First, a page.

In racing, staying in the groove means that a car can stay at or near its top speed for as long as possible. The driver won't have to slow down or waste time (and distance) trying to get into the optimal position. That may sound rather simple, but the groove can change as the race goes on.
As we mentioned earlier in this article, you can typically see the groove (or grooves) on a track because of the build up of rubber from the tires. NASCAR race cars use racing slicks. Racing slicks are a kind of tire that doesn't have ridges or grooves like a normal tire does. Instead, racing slicks are smooth on the surface that contacts the track. The racing slicks are made out of a soft rubber that gets sticky as it heats up. That sticky rubber helps the car adhere to the track; however, the tires are so soft and sticky that some of the rubber sticks to the track itself. That's what creates the black line that makes the groove visible.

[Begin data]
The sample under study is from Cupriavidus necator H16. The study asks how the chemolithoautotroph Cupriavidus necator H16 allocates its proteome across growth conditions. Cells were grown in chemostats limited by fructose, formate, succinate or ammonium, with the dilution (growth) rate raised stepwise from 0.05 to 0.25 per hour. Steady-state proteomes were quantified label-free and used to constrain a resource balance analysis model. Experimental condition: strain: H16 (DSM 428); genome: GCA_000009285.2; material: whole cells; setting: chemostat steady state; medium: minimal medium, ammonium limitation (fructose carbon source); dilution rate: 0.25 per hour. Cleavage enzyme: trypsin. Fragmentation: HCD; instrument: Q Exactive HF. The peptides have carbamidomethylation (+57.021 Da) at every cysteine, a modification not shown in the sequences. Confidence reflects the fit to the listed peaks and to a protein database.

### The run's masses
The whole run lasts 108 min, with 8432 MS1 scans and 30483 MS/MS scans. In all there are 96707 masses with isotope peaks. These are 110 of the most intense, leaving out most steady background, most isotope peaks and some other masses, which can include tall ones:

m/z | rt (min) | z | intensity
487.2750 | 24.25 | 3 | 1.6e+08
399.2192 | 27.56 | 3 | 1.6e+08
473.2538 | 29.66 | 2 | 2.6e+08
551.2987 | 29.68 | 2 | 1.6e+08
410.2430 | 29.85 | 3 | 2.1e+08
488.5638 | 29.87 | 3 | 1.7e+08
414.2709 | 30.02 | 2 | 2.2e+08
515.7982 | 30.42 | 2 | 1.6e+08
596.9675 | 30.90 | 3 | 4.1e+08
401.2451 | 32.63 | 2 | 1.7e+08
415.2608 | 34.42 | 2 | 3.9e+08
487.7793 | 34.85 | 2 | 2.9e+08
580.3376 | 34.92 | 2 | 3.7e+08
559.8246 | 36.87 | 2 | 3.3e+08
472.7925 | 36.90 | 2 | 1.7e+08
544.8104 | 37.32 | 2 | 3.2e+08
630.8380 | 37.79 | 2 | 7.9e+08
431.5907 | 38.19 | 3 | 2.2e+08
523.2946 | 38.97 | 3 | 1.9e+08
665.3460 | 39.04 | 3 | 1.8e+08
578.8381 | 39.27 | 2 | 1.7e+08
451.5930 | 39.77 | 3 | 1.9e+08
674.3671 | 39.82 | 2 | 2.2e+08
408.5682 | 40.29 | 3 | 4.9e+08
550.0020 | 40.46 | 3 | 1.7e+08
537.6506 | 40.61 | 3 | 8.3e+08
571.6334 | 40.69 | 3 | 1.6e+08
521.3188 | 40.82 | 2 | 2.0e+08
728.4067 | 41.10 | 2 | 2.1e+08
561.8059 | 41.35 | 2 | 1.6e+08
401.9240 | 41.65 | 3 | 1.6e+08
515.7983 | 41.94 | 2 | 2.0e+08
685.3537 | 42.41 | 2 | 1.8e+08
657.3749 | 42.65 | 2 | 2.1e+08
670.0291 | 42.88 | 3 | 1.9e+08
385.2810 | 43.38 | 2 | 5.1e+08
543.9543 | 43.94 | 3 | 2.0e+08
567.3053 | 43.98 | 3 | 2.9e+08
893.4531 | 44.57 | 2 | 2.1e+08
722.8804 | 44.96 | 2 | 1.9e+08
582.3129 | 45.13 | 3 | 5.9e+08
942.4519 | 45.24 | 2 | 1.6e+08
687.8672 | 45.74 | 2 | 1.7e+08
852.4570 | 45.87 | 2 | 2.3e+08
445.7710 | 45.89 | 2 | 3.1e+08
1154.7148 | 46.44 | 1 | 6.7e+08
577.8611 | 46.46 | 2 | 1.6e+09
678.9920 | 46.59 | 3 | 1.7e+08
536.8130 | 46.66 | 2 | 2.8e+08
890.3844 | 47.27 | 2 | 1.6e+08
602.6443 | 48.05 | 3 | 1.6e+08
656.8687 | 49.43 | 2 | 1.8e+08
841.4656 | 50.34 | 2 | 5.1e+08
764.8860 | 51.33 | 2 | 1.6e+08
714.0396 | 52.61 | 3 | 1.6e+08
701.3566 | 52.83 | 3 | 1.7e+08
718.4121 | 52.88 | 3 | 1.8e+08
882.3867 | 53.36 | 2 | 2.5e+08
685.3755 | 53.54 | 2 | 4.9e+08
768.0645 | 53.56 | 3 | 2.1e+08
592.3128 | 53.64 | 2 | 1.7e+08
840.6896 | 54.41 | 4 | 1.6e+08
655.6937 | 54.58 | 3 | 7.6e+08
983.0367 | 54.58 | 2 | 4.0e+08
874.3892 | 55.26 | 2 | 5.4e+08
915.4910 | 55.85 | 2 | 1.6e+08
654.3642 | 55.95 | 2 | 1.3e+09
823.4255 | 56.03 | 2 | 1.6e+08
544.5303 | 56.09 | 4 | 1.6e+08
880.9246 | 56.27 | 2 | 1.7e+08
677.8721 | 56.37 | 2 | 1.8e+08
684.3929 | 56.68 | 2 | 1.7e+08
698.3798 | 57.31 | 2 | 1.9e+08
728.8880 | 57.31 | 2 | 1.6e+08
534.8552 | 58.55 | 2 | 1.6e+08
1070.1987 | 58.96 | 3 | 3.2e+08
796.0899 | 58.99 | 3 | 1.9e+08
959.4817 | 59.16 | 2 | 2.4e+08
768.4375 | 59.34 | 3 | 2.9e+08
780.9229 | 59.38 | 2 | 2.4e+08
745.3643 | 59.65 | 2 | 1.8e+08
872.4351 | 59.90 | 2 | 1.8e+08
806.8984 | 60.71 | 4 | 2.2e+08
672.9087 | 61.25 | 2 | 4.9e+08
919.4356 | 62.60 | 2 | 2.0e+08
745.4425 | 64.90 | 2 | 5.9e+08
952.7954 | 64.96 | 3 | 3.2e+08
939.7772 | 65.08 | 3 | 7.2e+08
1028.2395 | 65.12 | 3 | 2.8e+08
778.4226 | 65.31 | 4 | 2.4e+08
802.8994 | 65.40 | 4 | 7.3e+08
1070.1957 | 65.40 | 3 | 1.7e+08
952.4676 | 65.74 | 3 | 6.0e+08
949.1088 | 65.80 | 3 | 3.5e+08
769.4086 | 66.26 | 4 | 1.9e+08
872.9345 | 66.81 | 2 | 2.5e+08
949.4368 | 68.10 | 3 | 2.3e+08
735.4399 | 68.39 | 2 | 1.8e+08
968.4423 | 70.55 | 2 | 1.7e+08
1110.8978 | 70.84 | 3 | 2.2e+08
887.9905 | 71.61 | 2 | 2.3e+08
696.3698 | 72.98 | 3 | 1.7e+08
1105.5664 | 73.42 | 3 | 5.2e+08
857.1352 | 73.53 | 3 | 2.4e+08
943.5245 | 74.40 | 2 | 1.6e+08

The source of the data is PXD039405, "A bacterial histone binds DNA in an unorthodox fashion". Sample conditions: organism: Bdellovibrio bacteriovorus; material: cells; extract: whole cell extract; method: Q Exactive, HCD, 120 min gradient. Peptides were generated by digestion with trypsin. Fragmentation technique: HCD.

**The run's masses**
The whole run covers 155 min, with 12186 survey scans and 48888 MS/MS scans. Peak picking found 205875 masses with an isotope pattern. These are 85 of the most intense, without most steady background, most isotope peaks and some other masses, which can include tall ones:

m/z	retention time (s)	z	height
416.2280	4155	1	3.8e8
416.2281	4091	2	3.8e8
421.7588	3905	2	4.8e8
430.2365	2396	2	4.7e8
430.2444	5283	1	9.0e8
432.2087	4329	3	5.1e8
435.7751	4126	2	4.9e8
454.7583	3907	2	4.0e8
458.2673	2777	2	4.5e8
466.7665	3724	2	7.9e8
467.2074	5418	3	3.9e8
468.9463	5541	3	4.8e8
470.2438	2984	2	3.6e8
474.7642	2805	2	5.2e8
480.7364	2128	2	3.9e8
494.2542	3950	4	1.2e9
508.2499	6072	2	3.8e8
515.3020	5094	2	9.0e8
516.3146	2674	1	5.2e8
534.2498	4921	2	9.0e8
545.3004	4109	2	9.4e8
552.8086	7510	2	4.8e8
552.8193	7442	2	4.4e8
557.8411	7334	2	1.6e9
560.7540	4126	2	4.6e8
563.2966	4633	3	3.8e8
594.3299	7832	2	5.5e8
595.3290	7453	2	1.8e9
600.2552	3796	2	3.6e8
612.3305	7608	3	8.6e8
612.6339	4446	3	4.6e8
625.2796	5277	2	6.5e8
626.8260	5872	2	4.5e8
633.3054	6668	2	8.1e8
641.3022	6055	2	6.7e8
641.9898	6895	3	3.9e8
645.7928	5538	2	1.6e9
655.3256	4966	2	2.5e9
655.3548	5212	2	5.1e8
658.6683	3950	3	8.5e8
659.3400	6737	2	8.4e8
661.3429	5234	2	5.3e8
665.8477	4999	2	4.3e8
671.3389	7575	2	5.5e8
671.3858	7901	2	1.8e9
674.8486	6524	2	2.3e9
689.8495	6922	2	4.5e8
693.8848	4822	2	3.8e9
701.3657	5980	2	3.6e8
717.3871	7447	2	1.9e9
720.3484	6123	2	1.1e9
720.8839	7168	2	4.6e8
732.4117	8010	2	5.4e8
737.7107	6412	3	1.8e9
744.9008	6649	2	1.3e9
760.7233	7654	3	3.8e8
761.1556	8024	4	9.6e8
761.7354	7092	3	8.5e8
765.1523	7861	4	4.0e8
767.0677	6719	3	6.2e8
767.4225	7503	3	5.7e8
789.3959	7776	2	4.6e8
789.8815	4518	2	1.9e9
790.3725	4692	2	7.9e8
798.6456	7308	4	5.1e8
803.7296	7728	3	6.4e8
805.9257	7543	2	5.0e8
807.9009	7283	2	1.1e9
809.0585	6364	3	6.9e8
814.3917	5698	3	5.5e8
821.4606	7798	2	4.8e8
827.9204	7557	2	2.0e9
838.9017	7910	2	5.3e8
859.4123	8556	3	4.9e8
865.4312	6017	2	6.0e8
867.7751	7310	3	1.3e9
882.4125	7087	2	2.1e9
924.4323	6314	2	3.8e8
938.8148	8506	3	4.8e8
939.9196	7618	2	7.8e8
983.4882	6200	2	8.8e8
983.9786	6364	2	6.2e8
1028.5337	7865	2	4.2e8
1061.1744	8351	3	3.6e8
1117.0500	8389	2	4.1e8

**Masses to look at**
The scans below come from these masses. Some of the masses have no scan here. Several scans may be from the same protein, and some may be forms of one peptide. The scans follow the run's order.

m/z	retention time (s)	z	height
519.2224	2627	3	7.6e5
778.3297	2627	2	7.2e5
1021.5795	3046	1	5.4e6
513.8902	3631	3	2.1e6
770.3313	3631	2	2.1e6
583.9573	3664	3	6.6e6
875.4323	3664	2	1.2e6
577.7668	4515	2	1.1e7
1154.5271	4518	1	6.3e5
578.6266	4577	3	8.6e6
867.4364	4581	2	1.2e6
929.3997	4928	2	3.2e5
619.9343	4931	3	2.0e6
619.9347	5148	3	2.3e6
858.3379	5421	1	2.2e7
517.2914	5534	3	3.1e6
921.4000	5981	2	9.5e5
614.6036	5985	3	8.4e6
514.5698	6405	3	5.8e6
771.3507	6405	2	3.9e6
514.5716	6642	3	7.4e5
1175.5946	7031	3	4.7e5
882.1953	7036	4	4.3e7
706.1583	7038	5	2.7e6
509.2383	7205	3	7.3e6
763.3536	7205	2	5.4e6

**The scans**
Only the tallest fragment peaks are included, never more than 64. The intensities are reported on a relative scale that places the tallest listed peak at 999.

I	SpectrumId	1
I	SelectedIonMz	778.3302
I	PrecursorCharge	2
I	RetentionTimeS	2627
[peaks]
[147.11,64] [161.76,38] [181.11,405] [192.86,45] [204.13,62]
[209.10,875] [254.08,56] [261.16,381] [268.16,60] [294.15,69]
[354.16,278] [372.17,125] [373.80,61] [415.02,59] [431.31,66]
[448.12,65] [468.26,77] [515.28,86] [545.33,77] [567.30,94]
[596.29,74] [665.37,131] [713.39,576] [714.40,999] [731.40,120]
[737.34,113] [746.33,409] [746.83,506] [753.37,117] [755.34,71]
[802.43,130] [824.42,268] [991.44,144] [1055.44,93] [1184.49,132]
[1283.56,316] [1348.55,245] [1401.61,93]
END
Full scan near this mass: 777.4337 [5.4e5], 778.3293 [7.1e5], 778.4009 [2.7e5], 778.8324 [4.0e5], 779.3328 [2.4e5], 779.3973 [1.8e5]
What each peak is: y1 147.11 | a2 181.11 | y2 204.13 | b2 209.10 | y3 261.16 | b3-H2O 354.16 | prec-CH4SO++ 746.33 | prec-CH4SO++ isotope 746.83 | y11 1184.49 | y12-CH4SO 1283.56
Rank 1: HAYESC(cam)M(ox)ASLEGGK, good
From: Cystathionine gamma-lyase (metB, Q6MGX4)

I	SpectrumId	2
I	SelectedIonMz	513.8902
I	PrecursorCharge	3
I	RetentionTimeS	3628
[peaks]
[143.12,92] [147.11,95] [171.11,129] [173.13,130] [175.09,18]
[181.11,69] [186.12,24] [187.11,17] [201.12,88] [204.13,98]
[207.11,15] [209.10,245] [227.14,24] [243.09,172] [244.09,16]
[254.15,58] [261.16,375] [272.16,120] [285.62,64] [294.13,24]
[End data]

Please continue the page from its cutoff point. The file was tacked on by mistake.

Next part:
Depending on the race-day weather conditions, that extra rubber on the track can either benefit or harm the drivers racing in the groove. If the race is held on a hot day and the track surface is warm, the extra rubber will quickly heat up and become sticky, giving any car in the groove extra traction -- a definite plus. Conversely, if the track is cold, that extra rubber will harden, making the groove a slippery place to be. If the groove is slippery, drivers try to avoid it by taking the next most efficient route around the track.
It's easy to see how changing weather conditions -- and changing groove conditions -- can make a driver change his race day strategy. But what happens when there's more than one racing groove to choose from? Read the next page to find out how the strategy changes when a track has two or more racing grooves.